is a triumph of modern industrial organization,
06:02
a healthy sublimation
06:06
of the urge to build,
06:08
and proof that not every
06:11
architectural idea
06:13
need be set in stone.
06:15
That's the end.
06:19
(Laughter)
06:21
And the next story is called, "On the Human Lap."
06:23
For the ancient Egyptians
06:26
the lap was a platform
06:29
upon which to place
06:31
the earthly possessions of the dead --
06:33
30 cubits from foot to knee.
06:36
It was not until the 14th century
06:39
that an Italian painter
06:42
recognized the lap
06:44
as a Grecian temple,
06:46
upholstered in flesh and cloth.
06:48
Over the next 200 years
06:52
we see the infant Christ
06:55
go from a sitting to a standing position
06:57
on the Virgin's lap,
07:00
and then back again.
07:02
Every child recapitulates this ascension,
07:04
straddling one or both legs,
07:08
sitting sideways,
07:11
or leaning against the body.
07:13
From there, to the modern ventriloquist's dummy,
07:16
is but a brief moment in history.
07:20
You were late for school again this morning.
07:23
The ventriloquist must first make us believe
07:26
that a small boy is sitting on his lap.
07:30
The illusion of speech follows incidentally.
07:34
What have you got to say for yourself, Jimmy?
07:37
As adults we admire the lap
07:41
from a nostalgic distance.
07:44
We have fading memories
07:48
of that provisional temple,
07:50
erected each time an adult sat down.
07:52
On a crowded bus there was always a lap to sit on.
07:56
It is children and teenage girls
08:01
who are most keenly aware
08:04
of its architectural beauty.
08:06
They understand the structural integrity
08:10
of a deep avuncular lap,
08:13
as compared to the shaky arrangement
08:16
of a neurotic niece in high heels.
08:19
The relationship between the lap and its owner
08:24
is direct and intimate.
08:28
I envision a 36-story,
08:31
450-unit residential high-rise --
08:33
a reason to consider the mental health
08:38
of any architect before granting
08:41
an important commission.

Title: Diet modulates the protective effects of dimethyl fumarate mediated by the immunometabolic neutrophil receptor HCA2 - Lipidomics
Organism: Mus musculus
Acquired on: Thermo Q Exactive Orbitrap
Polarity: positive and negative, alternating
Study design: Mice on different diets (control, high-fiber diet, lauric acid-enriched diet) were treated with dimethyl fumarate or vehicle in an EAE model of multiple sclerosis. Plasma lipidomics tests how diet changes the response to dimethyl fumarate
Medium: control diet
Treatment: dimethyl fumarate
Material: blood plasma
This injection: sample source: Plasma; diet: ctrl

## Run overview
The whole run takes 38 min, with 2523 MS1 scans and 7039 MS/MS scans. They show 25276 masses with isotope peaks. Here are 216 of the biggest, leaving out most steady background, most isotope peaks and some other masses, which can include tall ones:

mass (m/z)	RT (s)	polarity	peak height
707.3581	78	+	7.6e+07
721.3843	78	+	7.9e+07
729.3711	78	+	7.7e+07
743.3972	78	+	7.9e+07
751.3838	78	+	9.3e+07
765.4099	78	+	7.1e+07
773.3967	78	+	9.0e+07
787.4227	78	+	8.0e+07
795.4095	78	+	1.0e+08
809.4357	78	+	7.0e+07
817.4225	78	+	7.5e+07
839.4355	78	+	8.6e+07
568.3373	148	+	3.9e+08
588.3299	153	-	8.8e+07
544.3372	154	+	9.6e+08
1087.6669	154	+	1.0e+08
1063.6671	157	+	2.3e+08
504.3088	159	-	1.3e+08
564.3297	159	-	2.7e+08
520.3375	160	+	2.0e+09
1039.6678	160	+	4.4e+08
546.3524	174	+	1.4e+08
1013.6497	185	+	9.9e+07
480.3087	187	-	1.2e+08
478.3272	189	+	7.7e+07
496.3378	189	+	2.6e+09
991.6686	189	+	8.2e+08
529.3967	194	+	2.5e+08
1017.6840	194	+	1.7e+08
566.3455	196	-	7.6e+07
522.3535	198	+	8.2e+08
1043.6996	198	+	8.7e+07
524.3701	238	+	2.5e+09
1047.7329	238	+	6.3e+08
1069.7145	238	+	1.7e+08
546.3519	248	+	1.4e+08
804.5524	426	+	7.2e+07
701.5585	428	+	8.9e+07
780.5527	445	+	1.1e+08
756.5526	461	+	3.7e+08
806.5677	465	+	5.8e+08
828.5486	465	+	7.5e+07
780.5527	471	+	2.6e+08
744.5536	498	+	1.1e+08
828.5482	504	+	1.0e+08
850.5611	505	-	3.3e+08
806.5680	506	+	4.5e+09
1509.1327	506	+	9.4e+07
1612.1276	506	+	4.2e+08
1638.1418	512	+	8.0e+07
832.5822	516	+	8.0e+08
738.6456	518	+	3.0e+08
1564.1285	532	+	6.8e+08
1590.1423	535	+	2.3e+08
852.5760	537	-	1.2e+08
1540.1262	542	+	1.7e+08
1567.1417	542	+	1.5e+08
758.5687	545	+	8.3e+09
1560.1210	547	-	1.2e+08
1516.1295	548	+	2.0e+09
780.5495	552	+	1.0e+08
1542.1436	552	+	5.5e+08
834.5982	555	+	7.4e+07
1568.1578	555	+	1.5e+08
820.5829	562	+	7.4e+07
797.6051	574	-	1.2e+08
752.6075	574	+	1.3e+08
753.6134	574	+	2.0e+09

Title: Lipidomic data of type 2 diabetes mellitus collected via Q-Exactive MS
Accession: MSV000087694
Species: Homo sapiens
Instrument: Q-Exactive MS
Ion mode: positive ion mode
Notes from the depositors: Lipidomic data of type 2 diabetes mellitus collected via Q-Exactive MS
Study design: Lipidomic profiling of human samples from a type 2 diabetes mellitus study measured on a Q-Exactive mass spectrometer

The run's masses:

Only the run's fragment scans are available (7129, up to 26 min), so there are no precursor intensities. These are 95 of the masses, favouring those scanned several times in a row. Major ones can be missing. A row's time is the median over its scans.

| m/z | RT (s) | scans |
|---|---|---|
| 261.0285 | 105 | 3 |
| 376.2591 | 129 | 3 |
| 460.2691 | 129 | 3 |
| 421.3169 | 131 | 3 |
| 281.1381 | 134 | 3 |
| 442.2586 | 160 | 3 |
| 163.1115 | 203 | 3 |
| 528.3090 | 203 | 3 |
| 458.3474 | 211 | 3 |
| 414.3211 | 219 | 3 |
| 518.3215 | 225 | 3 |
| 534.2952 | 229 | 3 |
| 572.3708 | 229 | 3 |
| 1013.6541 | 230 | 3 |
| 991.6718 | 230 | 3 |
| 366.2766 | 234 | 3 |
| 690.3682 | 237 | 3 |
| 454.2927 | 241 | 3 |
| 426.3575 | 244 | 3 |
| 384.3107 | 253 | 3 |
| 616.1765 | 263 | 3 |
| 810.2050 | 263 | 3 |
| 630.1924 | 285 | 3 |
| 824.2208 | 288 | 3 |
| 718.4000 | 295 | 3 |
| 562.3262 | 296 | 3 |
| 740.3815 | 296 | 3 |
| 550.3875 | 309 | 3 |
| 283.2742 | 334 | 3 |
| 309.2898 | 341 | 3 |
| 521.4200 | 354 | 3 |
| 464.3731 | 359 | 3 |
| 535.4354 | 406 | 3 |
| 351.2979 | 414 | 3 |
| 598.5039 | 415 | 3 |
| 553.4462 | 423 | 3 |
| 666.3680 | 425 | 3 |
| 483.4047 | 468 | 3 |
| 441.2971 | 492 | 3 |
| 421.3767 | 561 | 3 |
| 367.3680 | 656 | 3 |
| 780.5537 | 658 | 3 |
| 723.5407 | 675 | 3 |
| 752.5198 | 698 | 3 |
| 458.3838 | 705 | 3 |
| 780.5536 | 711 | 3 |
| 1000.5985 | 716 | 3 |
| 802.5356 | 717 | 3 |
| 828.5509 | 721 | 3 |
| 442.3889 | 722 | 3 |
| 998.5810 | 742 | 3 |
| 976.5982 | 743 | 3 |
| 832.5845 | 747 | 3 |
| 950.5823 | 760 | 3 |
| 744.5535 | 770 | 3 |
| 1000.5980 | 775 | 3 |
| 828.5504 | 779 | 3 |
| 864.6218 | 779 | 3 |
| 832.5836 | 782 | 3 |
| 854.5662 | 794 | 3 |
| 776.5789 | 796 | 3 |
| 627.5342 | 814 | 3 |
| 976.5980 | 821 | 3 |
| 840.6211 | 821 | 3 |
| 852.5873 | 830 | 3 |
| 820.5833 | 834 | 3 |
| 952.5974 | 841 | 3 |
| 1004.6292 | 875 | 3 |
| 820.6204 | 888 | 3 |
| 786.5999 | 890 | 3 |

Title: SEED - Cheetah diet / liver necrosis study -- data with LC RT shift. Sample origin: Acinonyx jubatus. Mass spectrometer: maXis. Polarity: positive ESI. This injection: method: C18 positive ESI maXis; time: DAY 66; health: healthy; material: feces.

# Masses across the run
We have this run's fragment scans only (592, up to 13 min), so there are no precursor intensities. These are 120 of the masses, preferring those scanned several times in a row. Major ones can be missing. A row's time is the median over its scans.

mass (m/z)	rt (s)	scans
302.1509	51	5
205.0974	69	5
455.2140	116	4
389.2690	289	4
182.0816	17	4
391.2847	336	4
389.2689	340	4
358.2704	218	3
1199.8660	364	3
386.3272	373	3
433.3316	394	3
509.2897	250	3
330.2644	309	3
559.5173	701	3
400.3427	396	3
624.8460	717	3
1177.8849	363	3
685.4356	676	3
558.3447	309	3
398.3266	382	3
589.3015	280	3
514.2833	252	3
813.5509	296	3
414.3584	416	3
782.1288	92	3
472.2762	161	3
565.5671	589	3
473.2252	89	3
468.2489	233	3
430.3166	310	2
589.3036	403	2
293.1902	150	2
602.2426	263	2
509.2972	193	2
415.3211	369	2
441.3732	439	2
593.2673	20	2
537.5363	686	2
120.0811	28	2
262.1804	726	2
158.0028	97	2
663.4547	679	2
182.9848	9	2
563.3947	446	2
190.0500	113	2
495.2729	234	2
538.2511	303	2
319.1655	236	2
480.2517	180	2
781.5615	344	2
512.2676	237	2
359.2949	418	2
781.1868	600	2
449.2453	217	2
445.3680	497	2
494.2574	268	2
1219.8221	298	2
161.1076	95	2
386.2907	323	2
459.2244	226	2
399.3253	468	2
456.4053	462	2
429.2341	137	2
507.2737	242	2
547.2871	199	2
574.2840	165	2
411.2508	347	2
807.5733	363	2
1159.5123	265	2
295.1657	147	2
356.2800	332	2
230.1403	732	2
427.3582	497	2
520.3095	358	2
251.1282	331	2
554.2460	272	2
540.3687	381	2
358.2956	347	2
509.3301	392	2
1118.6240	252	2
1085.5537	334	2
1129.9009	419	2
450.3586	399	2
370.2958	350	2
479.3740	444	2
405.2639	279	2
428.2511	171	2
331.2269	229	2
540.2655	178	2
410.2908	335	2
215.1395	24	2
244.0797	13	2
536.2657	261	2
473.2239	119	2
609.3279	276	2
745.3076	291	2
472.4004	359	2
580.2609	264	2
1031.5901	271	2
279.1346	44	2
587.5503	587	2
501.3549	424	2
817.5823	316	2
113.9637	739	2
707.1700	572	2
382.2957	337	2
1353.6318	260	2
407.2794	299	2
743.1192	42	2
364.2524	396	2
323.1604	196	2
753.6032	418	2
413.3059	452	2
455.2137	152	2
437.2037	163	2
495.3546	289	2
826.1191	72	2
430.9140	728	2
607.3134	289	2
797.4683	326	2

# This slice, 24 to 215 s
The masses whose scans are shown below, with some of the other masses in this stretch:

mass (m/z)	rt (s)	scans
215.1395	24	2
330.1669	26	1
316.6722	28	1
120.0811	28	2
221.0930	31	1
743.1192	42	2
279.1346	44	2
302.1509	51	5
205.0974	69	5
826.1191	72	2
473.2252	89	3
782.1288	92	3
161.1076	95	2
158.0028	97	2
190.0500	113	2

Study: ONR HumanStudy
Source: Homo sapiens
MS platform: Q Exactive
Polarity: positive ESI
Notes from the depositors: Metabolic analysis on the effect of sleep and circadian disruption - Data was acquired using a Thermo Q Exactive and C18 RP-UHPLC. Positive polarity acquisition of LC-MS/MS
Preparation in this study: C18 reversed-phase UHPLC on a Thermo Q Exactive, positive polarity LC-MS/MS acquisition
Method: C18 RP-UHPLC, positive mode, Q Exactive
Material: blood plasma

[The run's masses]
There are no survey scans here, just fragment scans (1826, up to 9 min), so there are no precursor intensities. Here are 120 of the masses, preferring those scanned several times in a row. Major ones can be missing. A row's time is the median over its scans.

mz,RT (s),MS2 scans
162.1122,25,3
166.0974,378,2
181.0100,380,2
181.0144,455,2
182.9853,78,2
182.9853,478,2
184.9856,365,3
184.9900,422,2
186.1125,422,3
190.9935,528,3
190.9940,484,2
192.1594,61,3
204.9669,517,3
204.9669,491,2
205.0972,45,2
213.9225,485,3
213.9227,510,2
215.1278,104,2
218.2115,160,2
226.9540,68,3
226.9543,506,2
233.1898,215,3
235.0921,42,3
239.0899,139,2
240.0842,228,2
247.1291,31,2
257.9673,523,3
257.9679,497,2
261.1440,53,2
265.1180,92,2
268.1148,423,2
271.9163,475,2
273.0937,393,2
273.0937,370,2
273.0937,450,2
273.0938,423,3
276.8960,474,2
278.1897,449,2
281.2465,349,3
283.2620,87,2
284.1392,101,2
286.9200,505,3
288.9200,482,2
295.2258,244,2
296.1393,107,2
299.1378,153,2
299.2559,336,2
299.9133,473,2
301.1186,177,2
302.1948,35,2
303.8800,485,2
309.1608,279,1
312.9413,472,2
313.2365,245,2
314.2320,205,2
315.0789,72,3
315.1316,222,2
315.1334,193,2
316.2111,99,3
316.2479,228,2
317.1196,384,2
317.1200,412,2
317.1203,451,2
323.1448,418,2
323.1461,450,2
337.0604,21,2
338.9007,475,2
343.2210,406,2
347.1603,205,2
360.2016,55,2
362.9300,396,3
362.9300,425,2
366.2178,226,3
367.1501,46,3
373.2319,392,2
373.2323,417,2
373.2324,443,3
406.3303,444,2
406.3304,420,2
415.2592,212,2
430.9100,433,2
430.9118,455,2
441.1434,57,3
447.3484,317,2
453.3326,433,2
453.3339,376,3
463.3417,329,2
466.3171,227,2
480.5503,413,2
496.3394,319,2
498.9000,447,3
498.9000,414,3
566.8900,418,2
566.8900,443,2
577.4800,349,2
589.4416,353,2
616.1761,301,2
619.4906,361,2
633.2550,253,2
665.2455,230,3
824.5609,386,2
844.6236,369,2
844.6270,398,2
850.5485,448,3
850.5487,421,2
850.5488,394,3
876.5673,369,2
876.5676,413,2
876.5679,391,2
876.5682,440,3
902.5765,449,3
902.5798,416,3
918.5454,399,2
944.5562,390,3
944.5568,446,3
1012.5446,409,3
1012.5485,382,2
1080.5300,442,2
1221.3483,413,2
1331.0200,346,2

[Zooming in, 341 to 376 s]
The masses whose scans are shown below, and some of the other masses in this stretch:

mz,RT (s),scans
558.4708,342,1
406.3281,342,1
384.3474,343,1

08:43
The bathrooms and kitchens will,
08:46
of course, have no windows.
08:48
The lap of luxury
08:51
is an architectural construct of childhood,
08:54
which we seek, in vain,
08:58
as adults, to employ.
09:00
That's the end.
09:03
(Laughter)
09:05
The next story is called "The Haverpiece Collection"
09:08
A nondescript warehouse,
09:11
visible for a moment
09:14
from the northbound lanes of the Prykushko Expressway,
09:16
serves as the temporary resting place
09:21
for the Haverpiece collection
09:25
of European dried fruit.
09:28
The profound convolutions
09:32
on the surface of a dried cherry.
09:34
The foreboding sheen of an extra-large date.
09:37
Do you remember wandering as a child
09:42
through those dark wooden
09:45
storefront galleries?
09:47
Where everything was displayed
09:49
in poorly labeled roach-proof bins.
09:51
Pears dried in the form
09:56
of genital organs.
09:58
Apricot halves
10:01
like the ears of cherubim.
10:03
In 1962 the unsold stock
10:05
was purchased by Maurice Haverpiece,
10:10
a wealthy prune juice bottler,
10:13
and consolidated to form the core collection.
10:15
As an art form it lies somewhere between
10:20
still-life painting and plumbing.
10:23
Upon his death in 1967,
10:27
a quarter of the items were sold off for compote
10:31
to a high-class hotel restaurant.
10:35
(Laughter)
10:38
Unsuspecting guests were served
10:39
stewed turn-of-the-century
10:42
Turkish figs for breakfast.
10:44
(Laughter)
10:47
The rest of the collection remains here,
10:48
stored in plain brown paper bags
10:51
until funds can be raised
10:55
to build a permanent museum
10:58
and study center.
11:00
A shoe made of apricot leather
11:02
for the daughter of a czar.
11:05
That's the end. Thank you.
11:08
(Applause)
11:11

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About the Speaker:

Ben Katchor - Cartoonist
The first MacArthur-winning cartoonist, Ben Katchor has collected both cult and mainstream hat tips for his wry, poetic creations that find uncanny humor (and color) in the commonplace deeds of a bygone New York City.

Why you should listen

In the antique buildings of New York City now overgrown with tawdry fixtures and the modernized hopes of its denizens, Ben Katchor listens for the stories that fill his wry, perceptive (and slightly surreal) comic strips of urban life. Downtrodden characters and objects get equal time in a slant spotlight, and while their interplay is often pathetic, it points to profound truths about history, memory and human hopes.

Katchor is author of several comics collections, including Cheap Novelties: The Pleasures of Urban DecayThe Jew of New York, and Julius Knipl: Real Estate Photographer. He's been a Guggenheim Fellow and has also written for the stage works such as The Slug Bearers of Kayrol Island. In May, he premieres A Check-room Romance, a musical tragicomedy co-written with Mark Mulcahy

More profile about the speaker
Ben Katchor | Speaker | TED.com